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Masahiro Tanaka, Jacoby Ellsbury give Yankees reason for optimism

New York Yankees starting pitcher Masahiro Tanaka delivers

New York Yankees starting pitcher Masahiro Tanaka delivers a pitch against the Oakland Athletics during the first inning of a game at Yankee Stadium on Thursday, July 9, 2015. Credit: Kathleen Malone-Van Dyke

Whenever Masahiro Tanaka takes the mound lately, the question follows him. Will this be the Tanaka of old, or will it be the shaky, tentative, lackluster shadow of the 2014 All-Star that we've seen in recent weeks?

After two innings Thursday afternoon, the answer seemed to be resoundingly negative. But that's why they play nine.

Tanaka was masterful for most of the afternoon, allowing one earned run and two hits in 72/3 innings as the Yankees defeated the A's, 6-2. He retired the final 13 Oakland batters and 18 of the last 19 -- and the only man who got on struck out but reached on a wild pitch.

It was Tanaka's first win since June 9 and acted as a palate cleanser after he went 0-1 with a 7.88 ERA in his previous three starts.

Tanaka (5-3, 3.63) threw 114 pitches, 77 for strikes, saving a bullpen that was without Dellin Betances and Andrew Miller, who both needed rest days.

"More than anything, I think it was the command of my pitches," he said after the AL East-leading Yankees moved three games ahead of second-place Baltimore. "I think I was able to execute all my pitches and they were going where I wanted them to go . . . I just want to build on this."

In some ways, it was similar to his previous start, in which he gave up two runs in the first before settling down. This time his trouble came in the second.

With Tanaka nursing a 1-0 lead, courtesy of Brett Gardner's 10th homer, Brian McCann committed catcher's interference to put Josh Reddick on first, and he scored on Billy Butler's double to left.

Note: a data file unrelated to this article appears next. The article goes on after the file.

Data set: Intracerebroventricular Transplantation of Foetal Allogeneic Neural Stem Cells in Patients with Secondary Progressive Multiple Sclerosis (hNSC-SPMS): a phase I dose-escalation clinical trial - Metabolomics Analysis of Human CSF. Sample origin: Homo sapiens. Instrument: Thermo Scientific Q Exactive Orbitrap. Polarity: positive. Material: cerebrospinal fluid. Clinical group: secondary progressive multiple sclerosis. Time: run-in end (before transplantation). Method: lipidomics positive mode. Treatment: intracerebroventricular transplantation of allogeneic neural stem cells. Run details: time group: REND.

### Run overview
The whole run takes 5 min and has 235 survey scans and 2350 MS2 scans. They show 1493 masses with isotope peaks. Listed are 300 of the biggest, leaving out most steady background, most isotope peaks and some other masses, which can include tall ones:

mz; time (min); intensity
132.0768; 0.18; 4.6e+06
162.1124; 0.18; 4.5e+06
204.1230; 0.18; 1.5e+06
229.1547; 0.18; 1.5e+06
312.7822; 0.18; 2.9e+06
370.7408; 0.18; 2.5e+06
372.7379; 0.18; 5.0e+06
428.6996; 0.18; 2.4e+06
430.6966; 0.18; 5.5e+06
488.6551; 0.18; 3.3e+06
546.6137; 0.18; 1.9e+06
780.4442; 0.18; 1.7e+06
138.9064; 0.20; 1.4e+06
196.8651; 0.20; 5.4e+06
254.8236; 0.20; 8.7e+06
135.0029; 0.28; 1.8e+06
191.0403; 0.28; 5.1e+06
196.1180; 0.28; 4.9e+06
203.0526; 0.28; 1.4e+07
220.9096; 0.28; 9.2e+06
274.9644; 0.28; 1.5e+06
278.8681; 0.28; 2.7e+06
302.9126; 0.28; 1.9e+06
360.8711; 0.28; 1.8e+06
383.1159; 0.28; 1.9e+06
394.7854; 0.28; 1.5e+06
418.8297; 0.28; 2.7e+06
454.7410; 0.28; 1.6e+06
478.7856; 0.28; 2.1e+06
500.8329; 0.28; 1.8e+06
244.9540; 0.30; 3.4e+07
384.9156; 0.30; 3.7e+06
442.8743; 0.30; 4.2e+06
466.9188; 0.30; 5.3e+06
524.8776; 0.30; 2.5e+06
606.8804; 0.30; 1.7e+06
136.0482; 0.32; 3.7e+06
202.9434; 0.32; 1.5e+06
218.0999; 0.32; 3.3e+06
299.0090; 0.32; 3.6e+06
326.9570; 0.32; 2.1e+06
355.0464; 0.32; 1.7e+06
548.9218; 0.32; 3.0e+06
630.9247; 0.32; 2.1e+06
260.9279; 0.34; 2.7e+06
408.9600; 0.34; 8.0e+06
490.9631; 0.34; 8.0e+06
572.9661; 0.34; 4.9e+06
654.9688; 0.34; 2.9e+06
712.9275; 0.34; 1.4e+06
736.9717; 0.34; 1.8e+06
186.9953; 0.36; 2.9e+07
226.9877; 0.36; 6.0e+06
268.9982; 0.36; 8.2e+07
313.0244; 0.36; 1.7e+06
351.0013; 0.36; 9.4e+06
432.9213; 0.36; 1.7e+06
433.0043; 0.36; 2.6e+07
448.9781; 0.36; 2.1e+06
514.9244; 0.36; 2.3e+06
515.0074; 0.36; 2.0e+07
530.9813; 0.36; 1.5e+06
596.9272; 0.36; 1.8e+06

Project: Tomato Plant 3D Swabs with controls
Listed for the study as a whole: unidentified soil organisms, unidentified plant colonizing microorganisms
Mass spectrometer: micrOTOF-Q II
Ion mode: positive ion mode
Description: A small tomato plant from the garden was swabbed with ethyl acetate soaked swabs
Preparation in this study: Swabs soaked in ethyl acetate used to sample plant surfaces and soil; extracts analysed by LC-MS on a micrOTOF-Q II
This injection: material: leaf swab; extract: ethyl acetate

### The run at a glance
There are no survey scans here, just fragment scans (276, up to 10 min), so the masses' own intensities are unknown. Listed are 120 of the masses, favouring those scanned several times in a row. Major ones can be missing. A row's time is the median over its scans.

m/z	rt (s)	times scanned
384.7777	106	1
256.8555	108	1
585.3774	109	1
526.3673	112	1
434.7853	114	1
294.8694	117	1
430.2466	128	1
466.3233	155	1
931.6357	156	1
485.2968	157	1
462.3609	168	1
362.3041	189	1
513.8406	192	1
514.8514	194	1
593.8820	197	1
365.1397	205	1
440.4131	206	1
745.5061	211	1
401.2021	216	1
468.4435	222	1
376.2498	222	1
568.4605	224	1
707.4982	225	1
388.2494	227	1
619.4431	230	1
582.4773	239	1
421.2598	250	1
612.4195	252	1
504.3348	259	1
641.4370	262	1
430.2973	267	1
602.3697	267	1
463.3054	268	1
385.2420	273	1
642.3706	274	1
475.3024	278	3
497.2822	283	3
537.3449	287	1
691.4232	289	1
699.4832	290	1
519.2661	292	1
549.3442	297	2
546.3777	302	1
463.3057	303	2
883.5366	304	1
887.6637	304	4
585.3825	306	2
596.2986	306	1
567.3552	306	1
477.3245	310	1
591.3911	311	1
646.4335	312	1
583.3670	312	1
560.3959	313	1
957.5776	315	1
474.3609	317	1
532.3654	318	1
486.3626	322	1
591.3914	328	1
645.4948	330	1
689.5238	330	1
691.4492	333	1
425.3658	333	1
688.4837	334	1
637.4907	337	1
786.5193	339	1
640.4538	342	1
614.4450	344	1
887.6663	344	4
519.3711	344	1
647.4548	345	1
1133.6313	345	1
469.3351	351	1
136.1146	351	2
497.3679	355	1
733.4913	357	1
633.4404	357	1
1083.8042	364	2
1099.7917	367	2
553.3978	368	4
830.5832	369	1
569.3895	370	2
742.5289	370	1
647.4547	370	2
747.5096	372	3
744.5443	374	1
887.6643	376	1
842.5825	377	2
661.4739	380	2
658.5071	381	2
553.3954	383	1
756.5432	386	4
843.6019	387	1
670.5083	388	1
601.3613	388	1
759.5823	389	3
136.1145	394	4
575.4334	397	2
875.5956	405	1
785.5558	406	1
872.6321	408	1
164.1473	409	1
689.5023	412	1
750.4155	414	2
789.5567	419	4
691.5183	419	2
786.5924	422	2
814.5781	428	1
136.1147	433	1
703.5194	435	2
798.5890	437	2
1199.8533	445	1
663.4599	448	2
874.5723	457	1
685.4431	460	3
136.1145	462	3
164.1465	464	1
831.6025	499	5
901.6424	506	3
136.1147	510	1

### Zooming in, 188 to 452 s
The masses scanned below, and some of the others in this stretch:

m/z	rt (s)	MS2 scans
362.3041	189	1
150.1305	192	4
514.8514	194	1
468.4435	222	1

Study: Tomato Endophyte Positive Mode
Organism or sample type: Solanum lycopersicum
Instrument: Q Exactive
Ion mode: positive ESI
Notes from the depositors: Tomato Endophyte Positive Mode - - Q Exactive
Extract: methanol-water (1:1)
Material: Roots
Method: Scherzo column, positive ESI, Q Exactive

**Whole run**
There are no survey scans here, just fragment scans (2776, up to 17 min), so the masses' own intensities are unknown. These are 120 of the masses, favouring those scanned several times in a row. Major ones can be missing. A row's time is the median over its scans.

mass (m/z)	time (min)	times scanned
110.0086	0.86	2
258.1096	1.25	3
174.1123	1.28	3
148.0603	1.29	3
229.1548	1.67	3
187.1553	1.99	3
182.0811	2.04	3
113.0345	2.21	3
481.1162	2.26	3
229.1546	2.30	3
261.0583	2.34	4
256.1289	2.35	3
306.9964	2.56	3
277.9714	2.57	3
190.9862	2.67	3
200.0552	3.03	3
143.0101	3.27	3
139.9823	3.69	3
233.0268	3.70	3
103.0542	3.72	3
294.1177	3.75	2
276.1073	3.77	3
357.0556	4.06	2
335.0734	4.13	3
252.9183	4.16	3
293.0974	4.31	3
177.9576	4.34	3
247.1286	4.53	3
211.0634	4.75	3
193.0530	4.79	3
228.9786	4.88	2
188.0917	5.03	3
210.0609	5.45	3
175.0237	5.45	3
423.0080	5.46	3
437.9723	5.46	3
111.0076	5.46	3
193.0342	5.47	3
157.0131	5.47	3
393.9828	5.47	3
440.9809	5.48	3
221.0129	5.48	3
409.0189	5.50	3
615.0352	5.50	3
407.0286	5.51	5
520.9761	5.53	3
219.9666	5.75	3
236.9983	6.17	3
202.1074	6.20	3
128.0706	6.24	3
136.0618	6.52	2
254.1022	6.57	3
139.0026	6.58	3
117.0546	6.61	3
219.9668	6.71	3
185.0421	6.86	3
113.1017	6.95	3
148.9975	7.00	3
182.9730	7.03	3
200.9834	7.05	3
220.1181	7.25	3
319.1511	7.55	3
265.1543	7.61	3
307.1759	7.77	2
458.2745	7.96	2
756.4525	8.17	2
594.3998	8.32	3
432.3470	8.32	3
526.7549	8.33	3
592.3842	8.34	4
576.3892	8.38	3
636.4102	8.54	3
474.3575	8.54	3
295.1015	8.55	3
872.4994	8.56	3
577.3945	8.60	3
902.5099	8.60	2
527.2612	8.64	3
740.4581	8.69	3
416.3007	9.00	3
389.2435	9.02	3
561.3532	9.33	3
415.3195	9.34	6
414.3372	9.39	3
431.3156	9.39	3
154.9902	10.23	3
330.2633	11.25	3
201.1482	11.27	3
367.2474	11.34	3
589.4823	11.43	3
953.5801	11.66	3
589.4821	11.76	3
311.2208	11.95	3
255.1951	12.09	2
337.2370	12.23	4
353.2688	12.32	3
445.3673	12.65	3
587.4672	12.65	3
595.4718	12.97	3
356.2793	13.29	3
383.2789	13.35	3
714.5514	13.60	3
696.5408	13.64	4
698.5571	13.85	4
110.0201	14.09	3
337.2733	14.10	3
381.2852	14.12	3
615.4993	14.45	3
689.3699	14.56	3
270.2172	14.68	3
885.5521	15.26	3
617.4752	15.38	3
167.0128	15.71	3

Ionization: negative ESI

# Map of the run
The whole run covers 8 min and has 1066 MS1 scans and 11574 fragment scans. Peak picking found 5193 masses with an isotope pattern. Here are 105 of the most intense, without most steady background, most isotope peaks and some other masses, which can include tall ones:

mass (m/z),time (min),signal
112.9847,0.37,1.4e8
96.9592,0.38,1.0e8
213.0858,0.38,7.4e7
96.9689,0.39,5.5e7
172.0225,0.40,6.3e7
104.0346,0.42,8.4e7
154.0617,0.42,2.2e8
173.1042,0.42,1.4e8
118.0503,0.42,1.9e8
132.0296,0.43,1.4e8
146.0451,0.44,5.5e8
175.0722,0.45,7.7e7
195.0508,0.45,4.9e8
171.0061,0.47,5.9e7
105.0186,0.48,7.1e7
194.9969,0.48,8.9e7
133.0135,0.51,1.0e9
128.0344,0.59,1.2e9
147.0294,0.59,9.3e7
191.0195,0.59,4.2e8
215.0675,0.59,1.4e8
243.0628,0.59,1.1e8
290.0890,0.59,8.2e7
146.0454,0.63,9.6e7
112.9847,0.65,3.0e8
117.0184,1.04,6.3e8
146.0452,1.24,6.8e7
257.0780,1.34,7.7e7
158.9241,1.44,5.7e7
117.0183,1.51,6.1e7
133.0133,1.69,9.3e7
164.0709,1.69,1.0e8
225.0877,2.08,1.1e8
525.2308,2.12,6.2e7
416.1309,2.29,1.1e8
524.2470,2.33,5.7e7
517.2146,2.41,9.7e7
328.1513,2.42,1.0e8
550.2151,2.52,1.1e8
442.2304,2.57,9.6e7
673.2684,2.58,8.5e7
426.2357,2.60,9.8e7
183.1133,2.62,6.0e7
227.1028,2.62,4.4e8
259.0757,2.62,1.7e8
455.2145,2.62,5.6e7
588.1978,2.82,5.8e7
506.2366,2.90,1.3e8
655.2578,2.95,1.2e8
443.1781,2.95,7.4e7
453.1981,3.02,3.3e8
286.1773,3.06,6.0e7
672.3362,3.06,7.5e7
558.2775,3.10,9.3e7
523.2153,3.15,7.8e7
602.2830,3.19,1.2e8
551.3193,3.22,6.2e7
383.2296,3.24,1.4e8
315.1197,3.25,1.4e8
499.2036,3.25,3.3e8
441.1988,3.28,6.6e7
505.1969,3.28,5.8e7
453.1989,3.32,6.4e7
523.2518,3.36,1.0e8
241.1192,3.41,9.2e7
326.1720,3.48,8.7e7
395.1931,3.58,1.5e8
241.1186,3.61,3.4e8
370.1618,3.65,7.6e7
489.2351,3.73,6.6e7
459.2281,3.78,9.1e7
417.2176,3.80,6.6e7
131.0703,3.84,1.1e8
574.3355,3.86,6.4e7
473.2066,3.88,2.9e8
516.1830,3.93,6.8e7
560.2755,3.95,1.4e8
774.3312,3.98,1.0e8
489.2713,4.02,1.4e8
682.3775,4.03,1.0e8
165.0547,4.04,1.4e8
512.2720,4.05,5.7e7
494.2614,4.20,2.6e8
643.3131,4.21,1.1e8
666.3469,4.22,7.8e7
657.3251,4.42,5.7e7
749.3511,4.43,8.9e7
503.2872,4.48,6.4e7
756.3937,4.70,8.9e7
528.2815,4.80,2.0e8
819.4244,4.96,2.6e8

After Tanaka walked Ike Davis, Brett Lawrie hit into a double play, but Mark Canha's double gave the A's a 2-1 lead.

That was all the A's would get, though, and the Yankees tied it in the third and went ahead in the fourth in particularly encouraging fashion.

In fact, perhaps the only thing as heartening as Tanaka's performance was the sight of their offensive spark, Jacoby Ellsbury, who produced a baserunning showcase after missing seven weeks with a sprained right knee.

Ellsbury, who returned to the lineup Wednesday night, walked against starter Jesse Chavez (4-9, 3.40) to begin the third, moved to second on Gardner's single and scored on Mark Teixeira's single to tie it at 2.

With one out in the fourth, Stephen Drew walked and Cole Figueroa slapped a liner off leaping first-base umpire John Tumpane's knee for a double. Ellsbury singled home two runs for a 4-2 lead and then went first-to-third on Gardner's single.

"I feel a lot better," Joe Girardi said. "What kind of cleared my mind more was when [Ellbury] had to stop on his base hit, the effort that that takes. That made me feel a lot better."

The Yankees made it 6-2 in the eighth when Figueroa's second double put runners on second and third with two outs and shortstop Marcus Semien's throwing error -- his 28th error of the season -- allowed two runs to score.

Meanwhile, Tanaka cruised through the lineup, answering any nagging questions with his slider and his splitter.

Asked for his first-half report card, he was blunt but optimistic. "Shaky," Tanaka said. "I went on the DL, I had some bad outings, but I was able to end it on a pretty good note."

No question marks here. Just an exclamation point.

New York Sports